Ireland remains still amidst all Brexit chaos | Commentary

File photo/The Times

The decision of the United Kingdom to exit the ‘European Union’ came as a shock to the world, when a referendum was passed on Thursday 23 June 2016. The post-referendum period had witnessed a change in Britain’s government with Theresa May entering into power, and ever since then, a question on her Prime Ministership was raised as to where her stance was on the whole purpose of the ‘Brexit’.

The Brexit which is scheduled to happen on 29th March 2019 at 11 PM UK time, has been under scrutiny for a long time now, as the United Kingdom has to develop some negotiations and relations with the other European Union countries, termed as the ‘transition period’. However, the most important objective of the whole process of negotiation stands on Ireland’s position and what measures would be taken to solve the problem of the Northern Ireland border as leaving the EU would simply mean a new system of border controls. The European Union had proposed a deal of a ‘common regulatory area’ where Northern Ireland will be considered a part of the Customs Union, even if the UK was out. But Theresa May rejected the proposal terming it ‘unacceptable’ as it would break down the single market with the creation of a customs and regulatory body down the Irish Sea. The Democratic Unionist Party (DUP) of Northern Ireland stands with her decision as ‘creating a red line by the sea’ would mean going back to border issues between Northern Ireland and the Republic of Ireland. The matter of Northern Ireland now stands between the UK and Brexit for two matters. An immigrant issue, where the possibility of Ireland serving as a ‘backdoor’ to the EU immigrants, and the other being a disruption in the movement of goods and other trade concerning the areas of the United Kingdom, Ireland and in particular Northern Ireland. Ireland wishes not to have any hard border set up on the beautiful island of Ireland.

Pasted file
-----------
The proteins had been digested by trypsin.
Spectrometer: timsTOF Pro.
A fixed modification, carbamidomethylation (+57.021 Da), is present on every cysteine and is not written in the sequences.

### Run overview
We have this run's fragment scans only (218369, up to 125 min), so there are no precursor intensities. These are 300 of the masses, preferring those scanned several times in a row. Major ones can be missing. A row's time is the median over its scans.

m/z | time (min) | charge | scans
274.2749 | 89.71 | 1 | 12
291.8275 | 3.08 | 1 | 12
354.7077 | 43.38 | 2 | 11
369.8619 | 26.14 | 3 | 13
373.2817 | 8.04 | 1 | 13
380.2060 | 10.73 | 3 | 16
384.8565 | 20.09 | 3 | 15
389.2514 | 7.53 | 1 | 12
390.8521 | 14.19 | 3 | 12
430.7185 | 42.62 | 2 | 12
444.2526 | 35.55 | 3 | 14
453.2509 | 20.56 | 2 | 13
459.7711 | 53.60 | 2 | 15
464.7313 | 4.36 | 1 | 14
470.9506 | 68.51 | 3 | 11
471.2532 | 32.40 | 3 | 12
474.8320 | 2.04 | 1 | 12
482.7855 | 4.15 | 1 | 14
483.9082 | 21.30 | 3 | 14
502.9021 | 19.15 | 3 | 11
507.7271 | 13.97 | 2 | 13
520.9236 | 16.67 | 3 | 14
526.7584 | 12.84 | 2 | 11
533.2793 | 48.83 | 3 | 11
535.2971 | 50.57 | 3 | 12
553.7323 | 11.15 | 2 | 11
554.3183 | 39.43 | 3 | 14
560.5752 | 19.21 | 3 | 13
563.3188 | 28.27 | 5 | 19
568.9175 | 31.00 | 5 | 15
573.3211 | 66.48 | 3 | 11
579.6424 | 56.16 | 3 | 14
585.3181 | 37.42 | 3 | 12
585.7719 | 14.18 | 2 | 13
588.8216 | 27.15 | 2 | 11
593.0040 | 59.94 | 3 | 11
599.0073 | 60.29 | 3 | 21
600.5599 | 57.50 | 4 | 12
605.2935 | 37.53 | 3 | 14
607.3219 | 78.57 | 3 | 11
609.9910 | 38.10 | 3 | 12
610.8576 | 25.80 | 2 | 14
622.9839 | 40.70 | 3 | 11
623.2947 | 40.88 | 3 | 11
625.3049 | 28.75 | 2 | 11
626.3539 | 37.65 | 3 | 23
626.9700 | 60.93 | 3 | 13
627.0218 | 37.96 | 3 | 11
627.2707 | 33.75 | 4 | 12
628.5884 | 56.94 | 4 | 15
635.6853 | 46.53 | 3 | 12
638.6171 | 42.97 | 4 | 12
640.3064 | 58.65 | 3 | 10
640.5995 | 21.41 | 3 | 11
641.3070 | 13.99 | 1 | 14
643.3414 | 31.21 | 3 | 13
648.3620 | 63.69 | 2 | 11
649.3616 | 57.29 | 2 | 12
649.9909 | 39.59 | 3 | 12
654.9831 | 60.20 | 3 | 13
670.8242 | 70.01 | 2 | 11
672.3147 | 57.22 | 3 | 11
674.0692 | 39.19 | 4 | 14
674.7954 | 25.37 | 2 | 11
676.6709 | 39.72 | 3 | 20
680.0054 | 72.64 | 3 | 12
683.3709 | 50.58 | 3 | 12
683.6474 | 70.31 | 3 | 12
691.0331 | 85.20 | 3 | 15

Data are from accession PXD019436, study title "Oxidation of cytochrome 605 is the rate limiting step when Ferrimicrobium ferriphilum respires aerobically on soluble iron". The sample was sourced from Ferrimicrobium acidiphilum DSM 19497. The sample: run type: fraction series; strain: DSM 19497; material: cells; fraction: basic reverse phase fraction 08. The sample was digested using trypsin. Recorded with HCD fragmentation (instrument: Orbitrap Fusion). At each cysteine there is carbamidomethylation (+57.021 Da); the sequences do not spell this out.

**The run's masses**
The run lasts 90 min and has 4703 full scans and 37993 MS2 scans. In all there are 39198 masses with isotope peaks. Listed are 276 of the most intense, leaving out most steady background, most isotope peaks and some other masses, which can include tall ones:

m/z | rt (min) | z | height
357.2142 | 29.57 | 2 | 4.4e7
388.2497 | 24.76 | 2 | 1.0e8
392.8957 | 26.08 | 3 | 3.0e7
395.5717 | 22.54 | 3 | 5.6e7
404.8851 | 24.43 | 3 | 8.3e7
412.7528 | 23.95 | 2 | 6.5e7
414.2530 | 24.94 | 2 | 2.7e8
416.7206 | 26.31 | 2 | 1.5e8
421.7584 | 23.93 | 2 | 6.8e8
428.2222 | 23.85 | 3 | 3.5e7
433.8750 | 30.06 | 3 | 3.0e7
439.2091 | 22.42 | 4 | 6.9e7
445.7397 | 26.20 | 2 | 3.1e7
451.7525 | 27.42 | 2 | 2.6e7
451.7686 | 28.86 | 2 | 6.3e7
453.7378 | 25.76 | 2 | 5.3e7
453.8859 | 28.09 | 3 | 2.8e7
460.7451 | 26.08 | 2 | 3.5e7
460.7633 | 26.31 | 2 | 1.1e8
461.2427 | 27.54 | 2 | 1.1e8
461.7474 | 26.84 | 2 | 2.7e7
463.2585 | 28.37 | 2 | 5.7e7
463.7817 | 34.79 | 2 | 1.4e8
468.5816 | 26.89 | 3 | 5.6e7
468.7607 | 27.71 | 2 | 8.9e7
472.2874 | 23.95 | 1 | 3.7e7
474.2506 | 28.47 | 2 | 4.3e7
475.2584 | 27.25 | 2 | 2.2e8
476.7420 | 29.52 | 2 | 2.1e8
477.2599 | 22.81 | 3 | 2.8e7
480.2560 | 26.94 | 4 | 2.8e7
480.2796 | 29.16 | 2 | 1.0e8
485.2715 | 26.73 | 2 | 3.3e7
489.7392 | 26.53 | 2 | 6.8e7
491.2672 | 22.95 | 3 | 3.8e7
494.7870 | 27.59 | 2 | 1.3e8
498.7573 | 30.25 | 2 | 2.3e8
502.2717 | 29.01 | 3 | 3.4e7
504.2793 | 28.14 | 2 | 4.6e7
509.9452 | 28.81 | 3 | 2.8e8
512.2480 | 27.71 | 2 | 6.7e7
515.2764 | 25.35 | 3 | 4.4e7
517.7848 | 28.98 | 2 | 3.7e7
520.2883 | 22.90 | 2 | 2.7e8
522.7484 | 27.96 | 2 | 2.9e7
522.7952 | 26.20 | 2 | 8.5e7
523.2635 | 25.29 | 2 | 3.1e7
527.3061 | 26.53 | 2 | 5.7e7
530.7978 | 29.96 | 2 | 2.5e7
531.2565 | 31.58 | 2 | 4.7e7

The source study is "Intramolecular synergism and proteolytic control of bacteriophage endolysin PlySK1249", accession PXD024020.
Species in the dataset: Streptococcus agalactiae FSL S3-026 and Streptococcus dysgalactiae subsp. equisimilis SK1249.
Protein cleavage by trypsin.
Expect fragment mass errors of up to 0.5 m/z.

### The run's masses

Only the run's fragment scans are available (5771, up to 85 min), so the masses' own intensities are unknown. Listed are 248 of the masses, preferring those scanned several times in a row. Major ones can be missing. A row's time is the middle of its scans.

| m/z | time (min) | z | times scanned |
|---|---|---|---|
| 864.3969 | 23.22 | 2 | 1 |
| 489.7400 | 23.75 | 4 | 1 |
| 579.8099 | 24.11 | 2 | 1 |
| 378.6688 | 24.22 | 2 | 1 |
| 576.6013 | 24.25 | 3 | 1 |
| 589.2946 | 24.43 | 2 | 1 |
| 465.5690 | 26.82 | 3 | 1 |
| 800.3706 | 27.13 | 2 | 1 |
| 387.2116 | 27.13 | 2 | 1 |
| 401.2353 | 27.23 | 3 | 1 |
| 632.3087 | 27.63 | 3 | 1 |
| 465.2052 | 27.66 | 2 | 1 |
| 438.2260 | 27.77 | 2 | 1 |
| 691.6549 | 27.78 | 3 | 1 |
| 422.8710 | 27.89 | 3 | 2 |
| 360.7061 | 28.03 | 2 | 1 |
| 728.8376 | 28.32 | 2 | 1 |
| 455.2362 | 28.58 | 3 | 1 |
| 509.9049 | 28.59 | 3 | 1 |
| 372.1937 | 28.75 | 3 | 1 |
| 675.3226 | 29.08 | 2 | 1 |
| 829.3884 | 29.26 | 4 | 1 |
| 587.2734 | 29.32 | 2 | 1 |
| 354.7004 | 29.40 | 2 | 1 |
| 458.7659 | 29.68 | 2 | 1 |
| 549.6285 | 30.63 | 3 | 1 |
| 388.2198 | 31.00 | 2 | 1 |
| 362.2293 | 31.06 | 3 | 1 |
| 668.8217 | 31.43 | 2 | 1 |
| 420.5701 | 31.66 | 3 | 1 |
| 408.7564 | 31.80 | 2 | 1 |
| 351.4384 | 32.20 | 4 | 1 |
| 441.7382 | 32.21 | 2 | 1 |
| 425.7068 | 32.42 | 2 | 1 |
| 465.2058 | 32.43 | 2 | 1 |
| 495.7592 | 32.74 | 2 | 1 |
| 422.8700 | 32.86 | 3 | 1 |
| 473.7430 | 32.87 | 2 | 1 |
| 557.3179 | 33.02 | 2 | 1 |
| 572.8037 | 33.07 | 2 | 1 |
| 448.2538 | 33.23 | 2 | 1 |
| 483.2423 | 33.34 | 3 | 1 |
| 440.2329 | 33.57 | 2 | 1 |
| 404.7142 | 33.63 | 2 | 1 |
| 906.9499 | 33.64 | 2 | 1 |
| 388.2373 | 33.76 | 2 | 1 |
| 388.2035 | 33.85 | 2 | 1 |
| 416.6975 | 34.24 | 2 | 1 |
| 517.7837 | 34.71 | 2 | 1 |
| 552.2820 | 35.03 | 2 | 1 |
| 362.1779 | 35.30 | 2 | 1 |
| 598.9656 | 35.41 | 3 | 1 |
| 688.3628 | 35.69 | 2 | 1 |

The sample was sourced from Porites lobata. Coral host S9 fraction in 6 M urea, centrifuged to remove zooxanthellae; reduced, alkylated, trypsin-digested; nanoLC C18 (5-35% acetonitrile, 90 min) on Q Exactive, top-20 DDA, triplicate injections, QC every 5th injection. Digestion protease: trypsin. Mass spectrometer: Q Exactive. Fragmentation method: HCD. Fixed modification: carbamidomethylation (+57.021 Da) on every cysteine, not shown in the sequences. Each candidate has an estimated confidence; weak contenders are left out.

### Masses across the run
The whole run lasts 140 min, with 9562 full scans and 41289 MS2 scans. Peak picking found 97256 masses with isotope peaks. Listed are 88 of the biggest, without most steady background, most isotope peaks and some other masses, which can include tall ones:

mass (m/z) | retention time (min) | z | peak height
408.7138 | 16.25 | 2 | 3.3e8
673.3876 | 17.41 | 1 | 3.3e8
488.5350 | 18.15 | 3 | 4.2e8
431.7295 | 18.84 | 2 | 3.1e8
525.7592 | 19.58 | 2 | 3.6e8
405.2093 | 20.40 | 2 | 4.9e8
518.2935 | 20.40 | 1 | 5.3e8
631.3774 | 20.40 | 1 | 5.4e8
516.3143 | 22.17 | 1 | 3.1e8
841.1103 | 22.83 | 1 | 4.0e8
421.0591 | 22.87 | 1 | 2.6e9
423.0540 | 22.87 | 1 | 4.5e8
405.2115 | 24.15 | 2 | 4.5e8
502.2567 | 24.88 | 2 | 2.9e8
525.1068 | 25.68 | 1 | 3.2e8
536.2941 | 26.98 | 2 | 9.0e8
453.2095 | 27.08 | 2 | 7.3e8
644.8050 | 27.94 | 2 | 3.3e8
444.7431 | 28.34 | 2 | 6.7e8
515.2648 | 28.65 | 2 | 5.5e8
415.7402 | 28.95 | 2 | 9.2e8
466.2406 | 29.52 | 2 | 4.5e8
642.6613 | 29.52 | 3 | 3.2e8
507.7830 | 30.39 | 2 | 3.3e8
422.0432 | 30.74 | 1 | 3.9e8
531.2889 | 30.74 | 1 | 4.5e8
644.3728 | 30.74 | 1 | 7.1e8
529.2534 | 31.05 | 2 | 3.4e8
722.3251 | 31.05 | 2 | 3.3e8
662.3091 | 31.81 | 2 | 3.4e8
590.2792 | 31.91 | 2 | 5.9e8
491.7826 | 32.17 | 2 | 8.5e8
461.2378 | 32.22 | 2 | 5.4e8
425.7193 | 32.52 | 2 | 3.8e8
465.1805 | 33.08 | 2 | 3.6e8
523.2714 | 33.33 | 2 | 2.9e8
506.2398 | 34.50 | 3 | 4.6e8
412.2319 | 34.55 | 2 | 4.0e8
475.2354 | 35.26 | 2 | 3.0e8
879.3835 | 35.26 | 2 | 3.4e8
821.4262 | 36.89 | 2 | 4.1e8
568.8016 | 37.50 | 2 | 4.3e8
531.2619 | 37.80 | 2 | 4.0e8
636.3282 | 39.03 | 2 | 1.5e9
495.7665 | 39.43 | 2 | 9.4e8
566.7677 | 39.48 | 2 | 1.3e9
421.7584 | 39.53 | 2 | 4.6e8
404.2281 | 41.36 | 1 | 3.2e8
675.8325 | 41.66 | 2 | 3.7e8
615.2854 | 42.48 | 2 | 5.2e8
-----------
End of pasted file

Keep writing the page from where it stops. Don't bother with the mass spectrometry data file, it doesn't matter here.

On Monday, the British Parliament has confirmed that the there will be no ‘post-Brexit’ custom imposition on the Irish border, making it even more complicated for Ireland to have the borders open between Northern Ireland and Ireland for some EU customs union. Theresa May have been under pressure as now the amendments for the Brexit are open for discussion in the Parliament and she has for now been ‘defeated’ twice in her propaganda for the ‘Brexit’. The Irish government have been considering all possible scenarios and the worst of them all would be to have a World Trade Organisation agreement on the movement of goods and imposition of tariffs if any in airports and ports. The Prime Minister has been threatened to prepare a bill which will keep Britain in a customs union with the EU if at all the trade bill fails. Earlier this year, on a meet with the European Union Council President Donald Tusk, Irish Prime Minister Taoiseach Leo Varadkar asserted that he has complete faith in the EU and the negations which comes up will be both in benefit of the United Kingdom as well as Ireland, and that life after ‘Brexit’ would be completely different for all. He had also mentioned that financial stability and complete integrity of the market is what matters for both the countries.

The border issue concerning both countries have been seen with a lot of perspectives, business mostly. The Irish people are willing to play the role as per the structures of the negotiations that are bound to take place. Prime Minister Varadkar hopes for a situation where Britain would not need to force Ireland to change its position on the whole Brexit issue.


Also Read: From Fascist Salutes to Chants: The Fight for the Franco Legacy


*Arijita Sinha Roy is a Research Intern at The Kootneeti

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